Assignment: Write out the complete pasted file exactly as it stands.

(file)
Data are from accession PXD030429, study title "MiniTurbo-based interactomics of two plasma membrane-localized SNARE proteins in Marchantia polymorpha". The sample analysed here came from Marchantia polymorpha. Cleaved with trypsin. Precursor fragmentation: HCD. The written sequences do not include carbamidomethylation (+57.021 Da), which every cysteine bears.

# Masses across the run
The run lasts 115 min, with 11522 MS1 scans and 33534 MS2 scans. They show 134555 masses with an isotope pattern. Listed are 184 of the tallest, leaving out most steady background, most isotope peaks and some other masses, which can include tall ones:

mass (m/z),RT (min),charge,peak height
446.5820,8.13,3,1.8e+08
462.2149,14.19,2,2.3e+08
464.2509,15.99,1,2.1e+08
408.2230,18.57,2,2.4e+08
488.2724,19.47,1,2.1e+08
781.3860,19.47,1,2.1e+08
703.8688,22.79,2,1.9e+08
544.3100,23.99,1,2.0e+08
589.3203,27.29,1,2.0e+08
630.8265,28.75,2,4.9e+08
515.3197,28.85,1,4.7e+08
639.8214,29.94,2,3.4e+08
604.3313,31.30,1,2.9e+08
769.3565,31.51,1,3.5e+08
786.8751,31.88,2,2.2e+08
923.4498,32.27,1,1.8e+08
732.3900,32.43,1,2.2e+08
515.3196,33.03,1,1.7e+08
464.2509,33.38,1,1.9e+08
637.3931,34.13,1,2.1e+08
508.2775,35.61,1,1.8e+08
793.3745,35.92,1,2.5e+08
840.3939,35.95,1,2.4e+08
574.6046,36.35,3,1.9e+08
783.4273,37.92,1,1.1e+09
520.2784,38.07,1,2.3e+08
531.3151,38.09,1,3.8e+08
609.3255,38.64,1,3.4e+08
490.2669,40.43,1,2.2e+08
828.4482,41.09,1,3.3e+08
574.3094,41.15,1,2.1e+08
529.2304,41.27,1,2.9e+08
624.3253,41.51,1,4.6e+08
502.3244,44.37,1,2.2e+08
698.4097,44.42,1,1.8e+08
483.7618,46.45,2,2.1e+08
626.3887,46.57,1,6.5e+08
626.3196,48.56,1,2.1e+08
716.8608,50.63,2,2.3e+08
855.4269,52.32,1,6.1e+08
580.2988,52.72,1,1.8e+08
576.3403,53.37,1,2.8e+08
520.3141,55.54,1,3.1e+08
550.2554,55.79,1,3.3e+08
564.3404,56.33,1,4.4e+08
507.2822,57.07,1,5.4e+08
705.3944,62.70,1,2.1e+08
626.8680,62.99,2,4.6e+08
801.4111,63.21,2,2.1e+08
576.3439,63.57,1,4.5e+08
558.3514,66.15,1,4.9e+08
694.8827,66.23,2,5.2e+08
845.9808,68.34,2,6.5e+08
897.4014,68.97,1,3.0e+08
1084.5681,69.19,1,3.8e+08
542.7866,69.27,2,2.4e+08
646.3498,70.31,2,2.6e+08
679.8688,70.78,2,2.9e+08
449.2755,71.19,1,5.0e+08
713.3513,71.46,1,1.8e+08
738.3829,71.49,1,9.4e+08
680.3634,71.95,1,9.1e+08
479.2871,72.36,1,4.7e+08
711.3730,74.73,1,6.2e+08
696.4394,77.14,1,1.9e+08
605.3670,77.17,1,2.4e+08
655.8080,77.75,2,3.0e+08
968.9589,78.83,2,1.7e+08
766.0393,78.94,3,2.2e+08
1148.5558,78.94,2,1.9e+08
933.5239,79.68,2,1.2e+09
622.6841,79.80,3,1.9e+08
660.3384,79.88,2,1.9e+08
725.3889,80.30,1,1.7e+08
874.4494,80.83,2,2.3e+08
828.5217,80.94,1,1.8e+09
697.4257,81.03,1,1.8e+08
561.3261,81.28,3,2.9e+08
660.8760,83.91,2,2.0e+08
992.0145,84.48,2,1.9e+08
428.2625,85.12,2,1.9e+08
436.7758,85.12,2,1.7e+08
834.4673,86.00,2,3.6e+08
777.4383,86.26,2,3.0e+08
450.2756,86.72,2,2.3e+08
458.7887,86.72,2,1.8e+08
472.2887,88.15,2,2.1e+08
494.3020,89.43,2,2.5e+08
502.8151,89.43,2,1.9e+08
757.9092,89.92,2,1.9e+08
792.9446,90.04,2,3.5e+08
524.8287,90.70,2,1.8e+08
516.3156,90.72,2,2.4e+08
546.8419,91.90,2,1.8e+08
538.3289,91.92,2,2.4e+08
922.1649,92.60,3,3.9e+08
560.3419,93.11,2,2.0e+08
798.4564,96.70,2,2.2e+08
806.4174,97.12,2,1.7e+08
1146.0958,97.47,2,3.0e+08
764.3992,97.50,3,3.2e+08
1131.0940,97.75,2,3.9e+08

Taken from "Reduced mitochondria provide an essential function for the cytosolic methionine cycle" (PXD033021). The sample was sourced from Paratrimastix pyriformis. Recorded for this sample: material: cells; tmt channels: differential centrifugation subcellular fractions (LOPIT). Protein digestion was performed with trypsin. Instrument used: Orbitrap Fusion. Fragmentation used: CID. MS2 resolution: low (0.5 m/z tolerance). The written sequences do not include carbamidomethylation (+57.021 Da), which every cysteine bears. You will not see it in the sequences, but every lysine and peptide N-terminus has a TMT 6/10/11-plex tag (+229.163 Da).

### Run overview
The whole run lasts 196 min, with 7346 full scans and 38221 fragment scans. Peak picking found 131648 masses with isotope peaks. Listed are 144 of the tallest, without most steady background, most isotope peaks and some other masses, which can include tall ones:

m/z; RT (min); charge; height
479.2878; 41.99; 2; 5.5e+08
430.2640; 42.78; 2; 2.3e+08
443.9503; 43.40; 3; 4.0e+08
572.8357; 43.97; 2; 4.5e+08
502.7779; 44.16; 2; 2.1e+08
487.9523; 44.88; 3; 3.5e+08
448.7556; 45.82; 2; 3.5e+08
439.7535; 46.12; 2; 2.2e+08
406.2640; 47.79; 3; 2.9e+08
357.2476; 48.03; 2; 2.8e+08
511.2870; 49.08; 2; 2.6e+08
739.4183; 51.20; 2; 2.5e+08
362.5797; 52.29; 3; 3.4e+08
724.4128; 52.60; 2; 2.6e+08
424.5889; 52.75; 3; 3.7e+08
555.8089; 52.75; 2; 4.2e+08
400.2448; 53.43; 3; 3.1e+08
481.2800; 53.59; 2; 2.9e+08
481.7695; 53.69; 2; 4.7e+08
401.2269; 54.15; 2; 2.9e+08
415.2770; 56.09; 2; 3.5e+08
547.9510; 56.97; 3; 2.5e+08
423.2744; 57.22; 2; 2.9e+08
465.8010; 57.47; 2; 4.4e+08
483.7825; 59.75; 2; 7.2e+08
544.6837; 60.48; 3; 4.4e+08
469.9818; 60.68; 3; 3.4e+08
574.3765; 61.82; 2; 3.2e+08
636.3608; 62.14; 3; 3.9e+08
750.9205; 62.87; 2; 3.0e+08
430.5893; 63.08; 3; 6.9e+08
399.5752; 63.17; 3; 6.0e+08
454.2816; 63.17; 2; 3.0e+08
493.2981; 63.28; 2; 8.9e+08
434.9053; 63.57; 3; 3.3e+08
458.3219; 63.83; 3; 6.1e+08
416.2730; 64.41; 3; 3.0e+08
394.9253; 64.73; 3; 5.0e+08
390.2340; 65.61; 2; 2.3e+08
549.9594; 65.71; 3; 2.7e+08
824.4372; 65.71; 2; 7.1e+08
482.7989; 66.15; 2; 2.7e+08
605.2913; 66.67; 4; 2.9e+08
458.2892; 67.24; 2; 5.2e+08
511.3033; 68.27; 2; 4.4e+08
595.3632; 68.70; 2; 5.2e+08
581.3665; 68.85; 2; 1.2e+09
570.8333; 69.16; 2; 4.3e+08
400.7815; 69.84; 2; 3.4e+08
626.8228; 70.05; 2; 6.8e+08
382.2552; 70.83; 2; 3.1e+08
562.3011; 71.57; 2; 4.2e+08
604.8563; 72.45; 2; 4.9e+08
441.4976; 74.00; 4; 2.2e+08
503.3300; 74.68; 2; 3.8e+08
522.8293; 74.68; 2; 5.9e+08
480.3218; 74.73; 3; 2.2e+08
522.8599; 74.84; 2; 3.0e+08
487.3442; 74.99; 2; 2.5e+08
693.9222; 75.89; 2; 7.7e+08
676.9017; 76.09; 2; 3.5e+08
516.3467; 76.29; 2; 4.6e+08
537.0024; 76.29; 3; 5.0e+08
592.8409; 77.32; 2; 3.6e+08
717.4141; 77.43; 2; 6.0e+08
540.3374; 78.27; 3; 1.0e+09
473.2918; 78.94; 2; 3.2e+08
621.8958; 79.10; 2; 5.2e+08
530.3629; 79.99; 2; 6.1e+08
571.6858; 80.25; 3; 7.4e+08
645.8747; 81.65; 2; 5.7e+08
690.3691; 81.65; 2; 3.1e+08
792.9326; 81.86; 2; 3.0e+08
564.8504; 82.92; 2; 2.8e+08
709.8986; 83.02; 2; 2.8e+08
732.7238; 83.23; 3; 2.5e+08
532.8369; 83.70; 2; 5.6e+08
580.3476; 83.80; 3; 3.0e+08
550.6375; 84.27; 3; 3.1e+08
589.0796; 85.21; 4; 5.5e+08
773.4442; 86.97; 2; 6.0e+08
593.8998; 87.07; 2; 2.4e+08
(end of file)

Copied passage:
Data are from accession PXD030429, study title "MiniTurbo-based interactomics of two plasma membrane-localized SNARE proteins in Marchantia polymorpha". The sample analysed here came from Marchantia polymorpha. Cleaved with trypsin. Precursor fragmentation: HCD. The written sequences do not include carbamidomethylation (+57.021 Da), which every cysteine bears.

# Masses across the run
The run lasts 115 min, with 11522 MS1 scans and 33534 MS2 scans. They show 134555 masses with an isotope pattern. Listed are 184 of the tallest, leaving out most steady background, most isotope peaks and some other masses, which can include tall ones:

mass (m/z),RT (min),charge,peak height
446.5820,8.13,3,1.8e+08
462.2149,14.19,2,2.3e+08
464.2509,15.99,1,2.1e+08
408.2230,18.57,2,2.4e+08
488.2724,19.47,1,2.1e+08
781.3860,19.47,1,2.1e+08
703.8688,22.79,2,1.9e+08
544.3100,23.99,1,2.0e+08
589.3203,27.29,1,2.0e+08
630.8265,28.75,2,4.9e+08
515.3197,28.85,1,4.7e+08
639.8214,29.94,2,3.4e+08
604.3313,31.30,1,2.9e+08
769.3565,31.51,1,3.5e+08
786.8751,31.88,2,2.2e+08
923.4498,32.27,1,1.8e+08
732.3900,32.43,1,2.2e+08
515.3196,33.03,1,1.7e+08
464.2509,33.38,1,1.9e+08
637.3931,34.13,1,2.1e+08
508.2775,35.61,1,1.8e+08
793.3745,35.92,1,2.5e+08
840.3939,35.95,1,2.4e+08
574.6046,36.35,3,1.9e+08
783.4273,37.92,1,1.1e+09
520.2784,38.07,1,2.3e+08
531.3151,38.09,1,3.8e+08
609.3255,38.64,1,3.4e+08
490.2669,40.43,1,2.2e+08
828.4482,41.09,1,3.3e+08
574.3094,41.15,1,2.1e+08
529.2304,41.27,1,2.9e+08
624.3253,41.51,1,4.6e+08
502.3244,44.37,1,2.2e+08
698.4097,44.42,1,1.8e+08
483.7618,46.45,2,2.1e+08
626.3887,46.57,1,6.5e+08
626.3196,48.56,1,2.1e+08
716.8608,50.63,2,2.3e+08
855.4269,52.32,1,6.1e+08
580.2988,52.72,1,1.8e+08
576.3403,53.37,1,2.8e+08
520.3141,55.54,1,3.1e+08
550.2554,55.79,1,3.3e+08
564.3404,56.33,1,4.4e+08
507.2822,57.07,1,5.4e+08
705.3944,62.70,1,2.1e+08
626.8680,62.99,2,4.6e+08
801.4111,63.21,2,2.1e+08
576.3439,63.57,1,4.5e+08
558.3514,66.15,1,4.9e+08
694.8827,66.23,2,5.2e+08
845.9808,68.34,2,6.5e+08
897.4014,68.97,1,3.0e+08
1084.5681,69.19,1,3.8e+08
542.7866,69.27,2,2.4e+08
646.3498,70.31,2,2.6e+08
679.8688,70.78,2,2.9e+08
449.2755,71.19,1,5.0e+08
713.3513,71.46,1,1.8e+08
738.3829,71.49,1,9.4e+08
680.3634,71.95,1,9.1e+08
479.2871,72.36,1,4.7e+08
711.3730,74.73,1,6.2e+08
696.4394,77.14,1,1.9e+08
605.3670,77.17,1,2.4e+08
655.8080,77.75,2,3.0e+08
968.9589,78.83,2,1.7e+08
766.0393,78.94,3,2.2e+08
1148.5558,78.94,2,1.9e+08
933.5239,79.68,2,1.2e+09
622.6841,79.80,3,1.9e+08
660.3384,79.88,2,1.9e+08
725.3889,80.30,1,1.7e+08
874.4494,80.83,2,2.3e+08
828.5217,80.94,1,1.8e+09
697.4257,81.03,1,1.8e+08
561.3261,81.28,3,2.9e+08
660.8760,83.91,2,2.0e+08
992.0145,84.48,2,1.9e+08
428.2625,85.12,2,1.9e+08
436.7758,85.12,2,1.7e+08
834.4673,86.00,2,3.6e+08
777.4383,86.26,2,3.0e+08
450.2756,86.72,2,2.3e+08
458.7887,86.72,2,1.8e+08
472.2887,88.15,2,2.1e+08
494.3020,89.43,2,2.5e+08
502.8151,89.43,2,1.9e+08
757.9092,89.92,2,1.9e+08
792.9446,90.04,2,3.5e+08
524.8287,90.70,2,1.8e+08
516.3156,90.72,2,2.4e+08
546.8419,91.90,2,1.8e+08
538.3289,91.92,2,2.4e+08
922.1649,92.60,3,3.9e+08
560.3419,93.11,2,2.0e+08
798.4564,96.70,2,2.2e+08
806.4174,97.12,2,1.7e+08
1146.0958,97.47,2,3.0e+08
764.3992,97.50,3,3.2e+08
1131.0940,97.75,2,3.9e+08

Taken from "Reduced mitochondria provide an essential function for the cytosolic methionine cycle" (PXD033021). The sample was sourced from Paratrimastix pyriformis. Recorded for this sample: material: cells; tmt channels: differential centrifugation subcellular fractions (LOPIT). Protein digestion was performed with trypsin. Instrument used: Orbitrap Fusion. Fragmentation used: CID. MS2 resolution: low (0.5 m/z tolerance). The written sequences do not include carbamidomethylation (+57.021 Da), which every cysteine bears. You will not see it in the sequences, but every lysine and peptide N-terminus has a TMT 6/10/11-plex tag (+229.163 Da).

### Run overview
The whole run lasts 196 min, with 7346 full scans and 38221 fragment scans. Peak picking found 131648 masses with isotope peaks. Listed are 144 of the tallest, without most steady background, most isotope peaks and some other masses, which can include tall ones:

m/z; RT (min); charge; height
479.2878; 41.99; 2; 5.5e+08
430.2640; 42.78; 2; 2.3e+08
443.9503; 43.40; 3; 4.0e+08
572.8357; 43.97; 2; 4.5e+08
502.7779; 44.16; 2; 2.1e+08
487.9523; 44.88; 3; 3.5e+08
448.7556; 45.82; 2; 3.5e+08
439.7535; 46.12; 2; 2.2e+08
406.2640; 47.79; 3; 2.9e+08
357.2476; 48.03; 2; 2.8e+08
511.2870; 49.08; 2; 2.6e+08
739.4183; 51.20; 2; 2.5e+08
362.5797; 52.29; 3; 3.4e+08
724.4128; 52.60; 2; 2.6e+08
424.5889; 52.75; 3; 3.7e+08
555.8089; 52.75; 2; 4.2e+08
400.2448; 53.43; 3; 3.1e+08
481.2800; 53.59; 2; 2.9e+08
481.7695; 53.69; 2; 4.7e+08
401.2269; 54.15; 2; 2.9e+08
415.2770; 56.09; 2; 3.5e+08
547.9510; 56.97; 3; 2.5e+08
423.2744; 57.22; 2; 2.9e+08
465.8010; 57.47; 2; 4.4e+08
483.7825; 59.75; 2; 7.2e+08
544.6837; 60.48; 3; 4.4e+08
469.9818; 60.68; 3; 3.4e+08
574.3765; 61.82; 2; 3.2e+08
636.3608; 62.14; 3; 3.9e+08
750.9205; 62.87; 2; 3.0e+08
430.5893; 63.08; 3; 6.9e+08
399.5752; 63.17; 3; 6.0e+08
454.2816; 63.17; 2; 3.0e+08
493.2981; 63.28; 2; 8.9e+08
434.9053; 63.57; 3; 3.3e+08
458.3219; 63.83; 3; 6.1e+08
416.2730; 64.41; 3; 3.0e+08
394.9253; 64.73; 3; 5.0e+08
390.2340; 65.61; 2; 2.3e+08
549.9594; 65.71; 3; 2.7e+08
824.4372; 65.71; 2; 7.1e+08
482.7989; 66.15; 2; 2.7e+08
605.2913; 66.67; 4; 2.9e+08
458.2892; 67.24; 2; 5.2e+08
511.3033; 68.27; 2; 4.4e+08
595.3632; 68.70; 2; 5.2e+08
581.3665; 68.85; 2; 1.2e+09
570.8333; 69.16; 2; 4.3e+08
400.7815; 69.84; 2; 3.4e+08
626.8228; 70.05; 2; 6.8e+08
382.2552; 70.83; 2; 3.1e+08
562.3011; 71.57; 2; 4.2e+08
604.8563; 72.45; 2; 4.9e+08
441.4976; 74.00; 4; 2.2e+08
503.3300; 74.68; 2; 3.8e+08
522.8293; 74.68; 2; 5.9e+08
480.3218; 74.73; 3; 2.2e+08
522.8599; 74.84; 2; 3.0e+08
487.3442; 74.99; 2; 2.5e+08
693.9222; 75.89; 2; 7.7e+08
676.9017; 76.09; 2; 3.5e+08
516.3467; 76.29; 2; 4.6e+08
537.0024; 76.29; 3; 5.0e+08
592.8409; 77.32; 2; 3.6e+08
717.4141; 77.43; 2; 6.0e+08
540.3374; 78.27; 3; 1.0e+09
473.2918; 78.94; 2; 3.2e+08
621.8958; 79.10; 2; 5.2e+08
530.3629; 79.99; 2; 6.1e+08
571.6858; 80.25; 3; 7.4e+08
645.8747; 81.65; 2; 5.7e+08
690.3691; 81.65; 2; 3.1e+08
792.9326; 81.86; 2; 3.0e+08
564.8504; 82.92; 2; 2.8e+08
709.8986; 83.02; 2; 2.8e+08
732.7238; 83.23; 3; 2.5e+08
532.8369; 83.70; 2; 5.6e+08
580.3476; 83.80; 3; 3.0e+08
550.6375; 84.27; 3; 3.1e+08
589.0796; 85.21; 4; 5.5e+08
773.4442; 86.97; 2; 6.0e+08
593.8998; 87.07; 2; 2.4e+08